In 2005, the Queen Mother of Bhutan  created The Royal Textile Academy that we will visit in Thimpu. She encouraged weaving centers so that the country’s youth may learn to appreciate, conserve and promote the weaving and fabric arts done all over the nation. She writes that “…the thagzo or art of weaving is a symbol of national identity that continues to play a significant role in all religious, official and social events. Weaving represents the very heart and soul of the country…” It’s interesting to note that while the women weave the clothing and fabrics, it’s often the men who embroider and appliqué items such as temple hangings, saddle covers, shoes, hats, and ceiling canopies.

Women dance at a festival in Bhutan, wearing traditional weaving in the form of skirts.

Women dance in traditional hand-woven kira.

In the past, Bhutanese citizens followed an imposed dress code. Everyone wore handwoven traditional clothing: the gho for men and the kira for women. Nowadays that has changed, and it’s required only for government and office workers, and for school uniforms. Some young people have begun to adopt jeans and sweatshirts, but many people still proudly wear typical outfits everyday. And for festivals and special occasions such as weddings, everyone dons their very best and latest styles of handmade national dress.

Traditional Dress for Men and Women

Men wear the gho, a wrapped knee-length robe with deep white cuffs, tied at the waist by a woven belt known as kera. The pouch which forms at the front traditionally was.used for carrying food bowls and a small dagger. Today men store their cell phones and wallets in the pouch; see photo below of men in gho, with bulging front pouches.

Women wear the kira, an ankle-length dress made of handwoven panels, wrapped around the body and pinned at the shoulders. Over the kira they add a satin or brocade outer jacket known as a tego, with an inner blouse or layer called a wonju. However, people of ethnic groups such as the Bramis and Brokpas of eastern Bhutan generally wear traditional clothing that differs from the rest of the Bhutanese population.

Note how the weaver works from the front and lets the ends drop to the back!


We’ll visit many weaving households and some larger weaving organizations in various towns, learning about the incredibly labor-intensive techniques. Women’s wrap dresses called kiras constitute the most spectacular weaving form, but men’s clothing and other pieces are also important. The best place to see the women showing off their newest and most exquisite outfits is of course at the Buddhist celebrations that we will attend.

As they weave, the women pick up warp threads (usually two at a time) with a pointed stick or their fingers, and interweave the weft in complex ways.  The technique sometimes involves wrapping or twining the weft around the warp in specific patterns. This is called trima, and often looks like a chained embroidery technique. Because a finely detailed kira (above) can take almost a year to weave, a very intricate piece can cost several thousand dollars. Belts are stunning too, and more affordable. As we visit the weaving centers, we’ll appreciate the huge variety of designs and color combinations, and perhaps find some textiles to buy!
(March 11 is the last included night of hotel; we’ll fly back to New Delhi [DEL] airport to connect with homeward flights on March 12. Details later.)

Fly home in the evening on March 12; details and suggested flights to come.

A beautiful YAK by the side of the road in a remote eastern region.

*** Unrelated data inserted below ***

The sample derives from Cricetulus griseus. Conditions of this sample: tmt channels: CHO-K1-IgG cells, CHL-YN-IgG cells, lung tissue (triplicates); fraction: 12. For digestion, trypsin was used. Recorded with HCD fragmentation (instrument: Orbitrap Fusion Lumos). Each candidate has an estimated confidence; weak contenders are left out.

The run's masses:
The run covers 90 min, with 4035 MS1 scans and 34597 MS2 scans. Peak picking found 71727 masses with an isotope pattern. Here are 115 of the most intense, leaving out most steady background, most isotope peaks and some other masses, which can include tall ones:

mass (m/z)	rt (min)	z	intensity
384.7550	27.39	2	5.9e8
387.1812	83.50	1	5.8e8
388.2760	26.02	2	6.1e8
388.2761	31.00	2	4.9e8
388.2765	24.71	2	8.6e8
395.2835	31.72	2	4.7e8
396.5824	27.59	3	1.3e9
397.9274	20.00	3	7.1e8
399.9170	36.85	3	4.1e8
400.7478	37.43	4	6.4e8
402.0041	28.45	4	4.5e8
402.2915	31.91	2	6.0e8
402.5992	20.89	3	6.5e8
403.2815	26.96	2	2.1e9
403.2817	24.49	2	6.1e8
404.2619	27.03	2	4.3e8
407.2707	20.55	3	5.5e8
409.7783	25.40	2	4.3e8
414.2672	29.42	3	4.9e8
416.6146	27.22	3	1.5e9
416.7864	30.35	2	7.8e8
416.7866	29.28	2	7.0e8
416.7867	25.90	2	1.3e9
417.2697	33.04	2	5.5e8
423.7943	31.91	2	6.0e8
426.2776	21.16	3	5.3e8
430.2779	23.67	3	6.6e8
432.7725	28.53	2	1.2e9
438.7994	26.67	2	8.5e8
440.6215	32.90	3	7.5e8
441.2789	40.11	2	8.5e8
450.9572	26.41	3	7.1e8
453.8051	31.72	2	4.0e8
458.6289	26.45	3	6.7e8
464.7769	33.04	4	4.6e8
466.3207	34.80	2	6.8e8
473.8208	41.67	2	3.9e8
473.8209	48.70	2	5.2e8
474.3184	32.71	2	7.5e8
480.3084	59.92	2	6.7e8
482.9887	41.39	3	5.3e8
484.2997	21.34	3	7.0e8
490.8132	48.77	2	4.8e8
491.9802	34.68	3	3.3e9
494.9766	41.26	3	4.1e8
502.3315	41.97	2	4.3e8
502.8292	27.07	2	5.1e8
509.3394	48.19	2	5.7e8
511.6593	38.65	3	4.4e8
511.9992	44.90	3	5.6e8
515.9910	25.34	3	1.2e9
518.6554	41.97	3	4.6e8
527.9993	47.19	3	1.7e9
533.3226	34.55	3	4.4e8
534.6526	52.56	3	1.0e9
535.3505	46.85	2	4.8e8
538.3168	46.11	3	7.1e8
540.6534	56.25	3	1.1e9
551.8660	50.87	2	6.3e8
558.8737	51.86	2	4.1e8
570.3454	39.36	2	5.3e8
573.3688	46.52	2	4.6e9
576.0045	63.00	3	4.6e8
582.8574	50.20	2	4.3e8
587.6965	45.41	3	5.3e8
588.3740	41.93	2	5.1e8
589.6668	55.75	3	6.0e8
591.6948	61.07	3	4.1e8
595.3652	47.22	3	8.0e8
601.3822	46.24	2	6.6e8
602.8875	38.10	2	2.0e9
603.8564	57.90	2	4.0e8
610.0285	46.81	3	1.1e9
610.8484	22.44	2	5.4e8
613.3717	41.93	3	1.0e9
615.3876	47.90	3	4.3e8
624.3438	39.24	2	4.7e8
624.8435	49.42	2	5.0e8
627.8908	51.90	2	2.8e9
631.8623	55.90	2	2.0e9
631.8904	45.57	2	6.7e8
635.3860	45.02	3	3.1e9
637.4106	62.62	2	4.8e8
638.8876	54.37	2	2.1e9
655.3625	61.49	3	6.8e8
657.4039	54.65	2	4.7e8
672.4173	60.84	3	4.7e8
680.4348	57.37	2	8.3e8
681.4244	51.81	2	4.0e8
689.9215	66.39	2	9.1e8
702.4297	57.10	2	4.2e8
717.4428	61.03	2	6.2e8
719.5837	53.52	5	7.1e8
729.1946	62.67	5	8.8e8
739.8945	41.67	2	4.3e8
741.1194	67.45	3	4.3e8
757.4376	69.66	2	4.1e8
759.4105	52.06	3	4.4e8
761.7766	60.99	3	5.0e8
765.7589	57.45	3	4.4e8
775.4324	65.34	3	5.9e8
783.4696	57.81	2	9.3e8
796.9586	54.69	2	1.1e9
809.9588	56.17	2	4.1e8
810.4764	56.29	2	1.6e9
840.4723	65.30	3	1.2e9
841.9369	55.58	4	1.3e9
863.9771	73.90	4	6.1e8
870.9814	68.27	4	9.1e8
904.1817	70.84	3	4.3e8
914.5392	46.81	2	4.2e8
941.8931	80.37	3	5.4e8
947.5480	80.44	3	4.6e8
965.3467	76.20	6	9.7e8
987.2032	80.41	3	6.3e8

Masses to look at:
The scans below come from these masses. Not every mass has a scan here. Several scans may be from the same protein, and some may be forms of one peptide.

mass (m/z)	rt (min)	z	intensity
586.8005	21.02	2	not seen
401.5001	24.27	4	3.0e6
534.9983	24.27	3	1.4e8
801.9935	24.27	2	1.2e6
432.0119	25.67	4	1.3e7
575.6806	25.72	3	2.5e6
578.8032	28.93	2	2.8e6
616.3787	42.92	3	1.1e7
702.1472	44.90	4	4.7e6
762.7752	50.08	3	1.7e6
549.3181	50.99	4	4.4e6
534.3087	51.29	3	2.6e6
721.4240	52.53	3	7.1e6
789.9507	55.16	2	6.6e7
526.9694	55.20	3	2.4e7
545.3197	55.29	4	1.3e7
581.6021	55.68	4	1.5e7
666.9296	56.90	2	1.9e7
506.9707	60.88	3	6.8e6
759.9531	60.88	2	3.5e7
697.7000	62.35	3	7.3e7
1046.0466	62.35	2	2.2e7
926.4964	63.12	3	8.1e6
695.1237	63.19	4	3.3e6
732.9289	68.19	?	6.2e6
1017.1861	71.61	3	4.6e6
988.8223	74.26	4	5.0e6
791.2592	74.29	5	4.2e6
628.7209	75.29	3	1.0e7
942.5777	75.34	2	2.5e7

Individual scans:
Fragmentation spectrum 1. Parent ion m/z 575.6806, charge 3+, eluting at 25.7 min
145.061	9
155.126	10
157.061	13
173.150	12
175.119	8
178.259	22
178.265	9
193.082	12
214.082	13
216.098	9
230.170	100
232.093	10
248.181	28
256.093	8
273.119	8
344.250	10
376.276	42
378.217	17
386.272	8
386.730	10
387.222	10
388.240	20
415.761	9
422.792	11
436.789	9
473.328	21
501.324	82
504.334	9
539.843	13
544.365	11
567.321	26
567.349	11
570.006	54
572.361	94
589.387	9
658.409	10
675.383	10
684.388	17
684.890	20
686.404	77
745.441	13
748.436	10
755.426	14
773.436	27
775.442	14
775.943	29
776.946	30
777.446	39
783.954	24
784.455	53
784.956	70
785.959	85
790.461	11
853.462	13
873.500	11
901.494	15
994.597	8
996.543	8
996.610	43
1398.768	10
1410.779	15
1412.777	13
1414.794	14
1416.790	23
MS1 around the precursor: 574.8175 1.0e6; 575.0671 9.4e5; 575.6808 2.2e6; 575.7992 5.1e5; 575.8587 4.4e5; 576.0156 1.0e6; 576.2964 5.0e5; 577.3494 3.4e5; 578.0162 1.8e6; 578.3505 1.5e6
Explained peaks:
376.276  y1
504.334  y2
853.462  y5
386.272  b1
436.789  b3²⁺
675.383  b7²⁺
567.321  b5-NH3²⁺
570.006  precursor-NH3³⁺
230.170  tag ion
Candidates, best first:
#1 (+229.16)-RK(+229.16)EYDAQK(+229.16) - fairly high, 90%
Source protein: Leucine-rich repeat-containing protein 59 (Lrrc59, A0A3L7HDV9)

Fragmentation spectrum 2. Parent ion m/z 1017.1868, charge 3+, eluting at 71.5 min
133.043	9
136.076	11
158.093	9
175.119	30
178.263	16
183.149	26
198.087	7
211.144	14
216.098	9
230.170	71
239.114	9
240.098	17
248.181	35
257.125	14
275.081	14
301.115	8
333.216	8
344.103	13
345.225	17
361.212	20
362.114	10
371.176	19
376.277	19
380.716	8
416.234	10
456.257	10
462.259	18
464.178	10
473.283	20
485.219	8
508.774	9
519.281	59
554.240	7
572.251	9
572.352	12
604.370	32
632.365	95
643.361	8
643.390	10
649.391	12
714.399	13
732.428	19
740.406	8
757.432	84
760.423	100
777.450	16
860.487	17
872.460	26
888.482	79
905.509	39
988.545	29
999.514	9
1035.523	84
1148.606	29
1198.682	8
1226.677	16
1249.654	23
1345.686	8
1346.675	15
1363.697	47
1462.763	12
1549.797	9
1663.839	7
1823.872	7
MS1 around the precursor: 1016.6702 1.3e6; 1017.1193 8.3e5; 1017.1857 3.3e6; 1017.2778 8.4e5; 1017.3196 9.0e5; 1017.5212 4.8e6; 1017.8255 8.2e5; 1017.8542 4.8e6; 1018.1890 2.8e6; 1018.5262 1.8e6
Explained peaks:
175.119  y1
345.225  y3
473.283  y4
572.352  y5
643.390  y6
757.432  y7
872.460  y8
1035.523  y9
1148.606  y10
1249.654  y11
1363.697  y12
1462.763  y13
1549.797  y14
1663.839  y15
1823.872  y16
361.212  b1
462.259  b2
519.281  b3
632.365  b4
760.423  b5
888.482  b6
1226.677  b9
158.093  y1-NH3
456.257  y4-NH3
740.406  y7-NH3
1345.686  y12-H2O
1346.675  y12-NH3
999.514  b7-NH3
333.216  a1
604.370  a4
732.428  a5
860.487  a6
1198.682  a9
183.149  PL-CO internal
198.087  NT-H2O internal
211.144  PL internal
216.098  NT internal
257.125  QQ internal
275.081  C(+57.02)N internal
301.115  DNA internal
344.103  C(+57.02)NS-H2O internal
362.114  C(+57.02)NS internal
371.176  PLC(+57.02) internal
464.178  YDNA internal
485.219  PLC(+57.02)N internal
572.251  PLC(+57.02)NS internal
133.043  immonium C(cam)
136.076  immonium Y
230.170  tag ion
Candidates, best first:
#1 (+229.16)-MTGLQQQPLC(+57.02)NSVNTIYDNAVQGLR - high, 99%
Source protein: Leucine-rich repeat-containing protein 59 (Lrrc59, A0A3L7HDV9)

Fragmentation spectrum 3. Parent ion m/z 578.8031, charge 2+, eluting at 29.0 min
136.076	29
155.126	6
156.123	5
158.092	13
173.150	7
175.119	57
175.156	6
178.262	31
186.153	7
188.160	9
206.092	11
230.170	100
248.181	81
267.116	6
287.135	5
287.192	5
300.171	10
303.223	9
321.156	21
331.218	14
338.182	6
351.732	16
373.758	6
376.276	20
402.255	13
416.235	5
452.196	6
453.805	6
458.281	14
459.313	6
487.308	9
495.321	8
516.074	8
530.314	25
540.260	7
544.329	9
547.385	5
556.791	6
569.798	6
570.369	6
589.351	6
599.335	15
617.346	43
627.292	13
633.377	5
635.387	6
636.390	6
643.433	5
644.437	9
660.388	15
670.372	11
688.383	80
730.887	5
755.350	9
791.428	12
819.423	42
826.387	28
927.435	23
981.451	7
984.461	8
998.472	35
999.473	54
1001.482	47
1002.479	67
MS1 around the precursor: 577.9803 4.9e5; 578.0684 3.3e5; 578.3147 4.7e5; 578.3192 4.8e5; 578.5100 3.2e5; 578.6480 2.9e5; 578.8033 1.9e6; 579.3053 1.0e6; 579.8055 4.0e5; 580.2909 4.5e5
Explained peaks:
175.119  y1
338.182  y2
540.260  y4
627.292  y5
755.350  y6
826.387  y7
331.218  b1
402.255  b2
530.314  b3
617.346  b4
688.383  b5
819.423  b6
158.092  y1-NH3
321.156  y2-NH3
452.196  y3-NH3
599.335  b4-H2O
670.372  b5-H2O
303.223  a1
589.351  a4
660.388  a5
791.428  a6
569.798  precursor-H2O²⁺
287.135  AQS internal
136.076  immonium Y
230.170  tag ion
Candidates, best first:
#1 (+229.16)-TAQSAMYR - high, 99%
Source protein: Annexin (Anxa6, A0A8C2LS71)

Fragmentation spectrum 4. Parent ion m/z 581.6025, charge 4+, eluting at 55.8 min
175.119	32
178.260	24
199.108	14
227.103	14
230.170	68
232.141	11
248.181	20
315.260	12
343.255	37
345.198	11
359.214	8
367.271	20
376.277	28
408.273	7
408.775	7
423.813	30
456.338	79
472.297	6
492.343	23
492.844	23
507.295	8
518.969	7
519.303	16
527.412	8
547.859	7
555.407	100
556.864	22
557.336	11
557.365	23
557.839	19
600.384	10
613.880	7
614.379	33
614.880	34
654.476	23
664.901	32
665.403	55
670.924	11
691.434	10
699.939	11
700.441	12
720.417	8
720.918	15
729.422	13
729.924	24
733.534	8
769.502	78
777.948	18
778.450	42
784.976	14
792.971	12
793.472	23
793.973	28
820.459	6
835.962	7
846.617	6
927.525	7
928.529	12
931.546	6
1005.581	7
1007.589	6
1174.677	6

Email for TOUR COST
 18 nights

  • Includes visa for Bhutan (see below)
  • All accommodations: 18 nights in comfortable hotels in double/twin rooms with private bath
  • All meals  (often buffets in our hotels) and some picnic lunches in villages
  • All soft drinks and bottled water with meals
  • Airport transfers for arrival and departure flights
  • Short domestic flight TBA depending on final festival itinerary
  • English-speaking Bhutanese licensed guide during the trip
  • All in-country ground travel by good Toyota mini-bus with professional driver
  • Bottled water available in the van at all times; roadside tea breaks included.
  • Natural dye workshop at village center to dye yarn or roving.
  • Horseback transport to Tiger’s Nest Monastery tea house; everyone must walk down.
  • Entrance to Royal Textile Museum and all other sites on the itinerary
  • An 8″ x 11″ photo book documenting your trip after you return home.
Men in traditional gho.

Dorji and Sonam show off their typical gho.

Not included: International airfare, INDIA visa, alcoholic beverages, *tips for guide and driver (count on about $150-200 total for both), personal items such as laundry charges and any between-meal snacks or drinks.

Plan your flights to arrive in NEW DELHI on February 22, in the morning if possible. We will meet you at the Delhi airport with a sign with your name! Details about flight possibilities will be sent as soon as available after you sign up.


We will arrange the BHUTAN visas for you; the cost is included. You will need to send BTSA a scanned colored copy of your passport which will be sent to the Bhutan agent handling the visas. When we enter the country at Paro, they scan your passport and you are already in the System! Bravo, Bhutan!

YOU will need a MULTIPLE ENTRY VISA for India; cost not included. Wait on this one; the visa requirements change often, but are easily fulfilled. Once you sign up, you will be sent the website link to get your one-year INDIA e-visa online. Or if you want a 10-year visa, you can fill out the forms and send your passport to the nearest visa office; you can do this any soon as long as you won’t need your passport for about 2 weeks; they are quite fast and generally efficient. More info about visas and how to apply once you have signed up.

All photos by Cynthia except festival with masked cat by Shutterstock. Tiger’s Nest, and me on a horse, by Sudhir Joshi, who traveled with me to Bhutan the first time.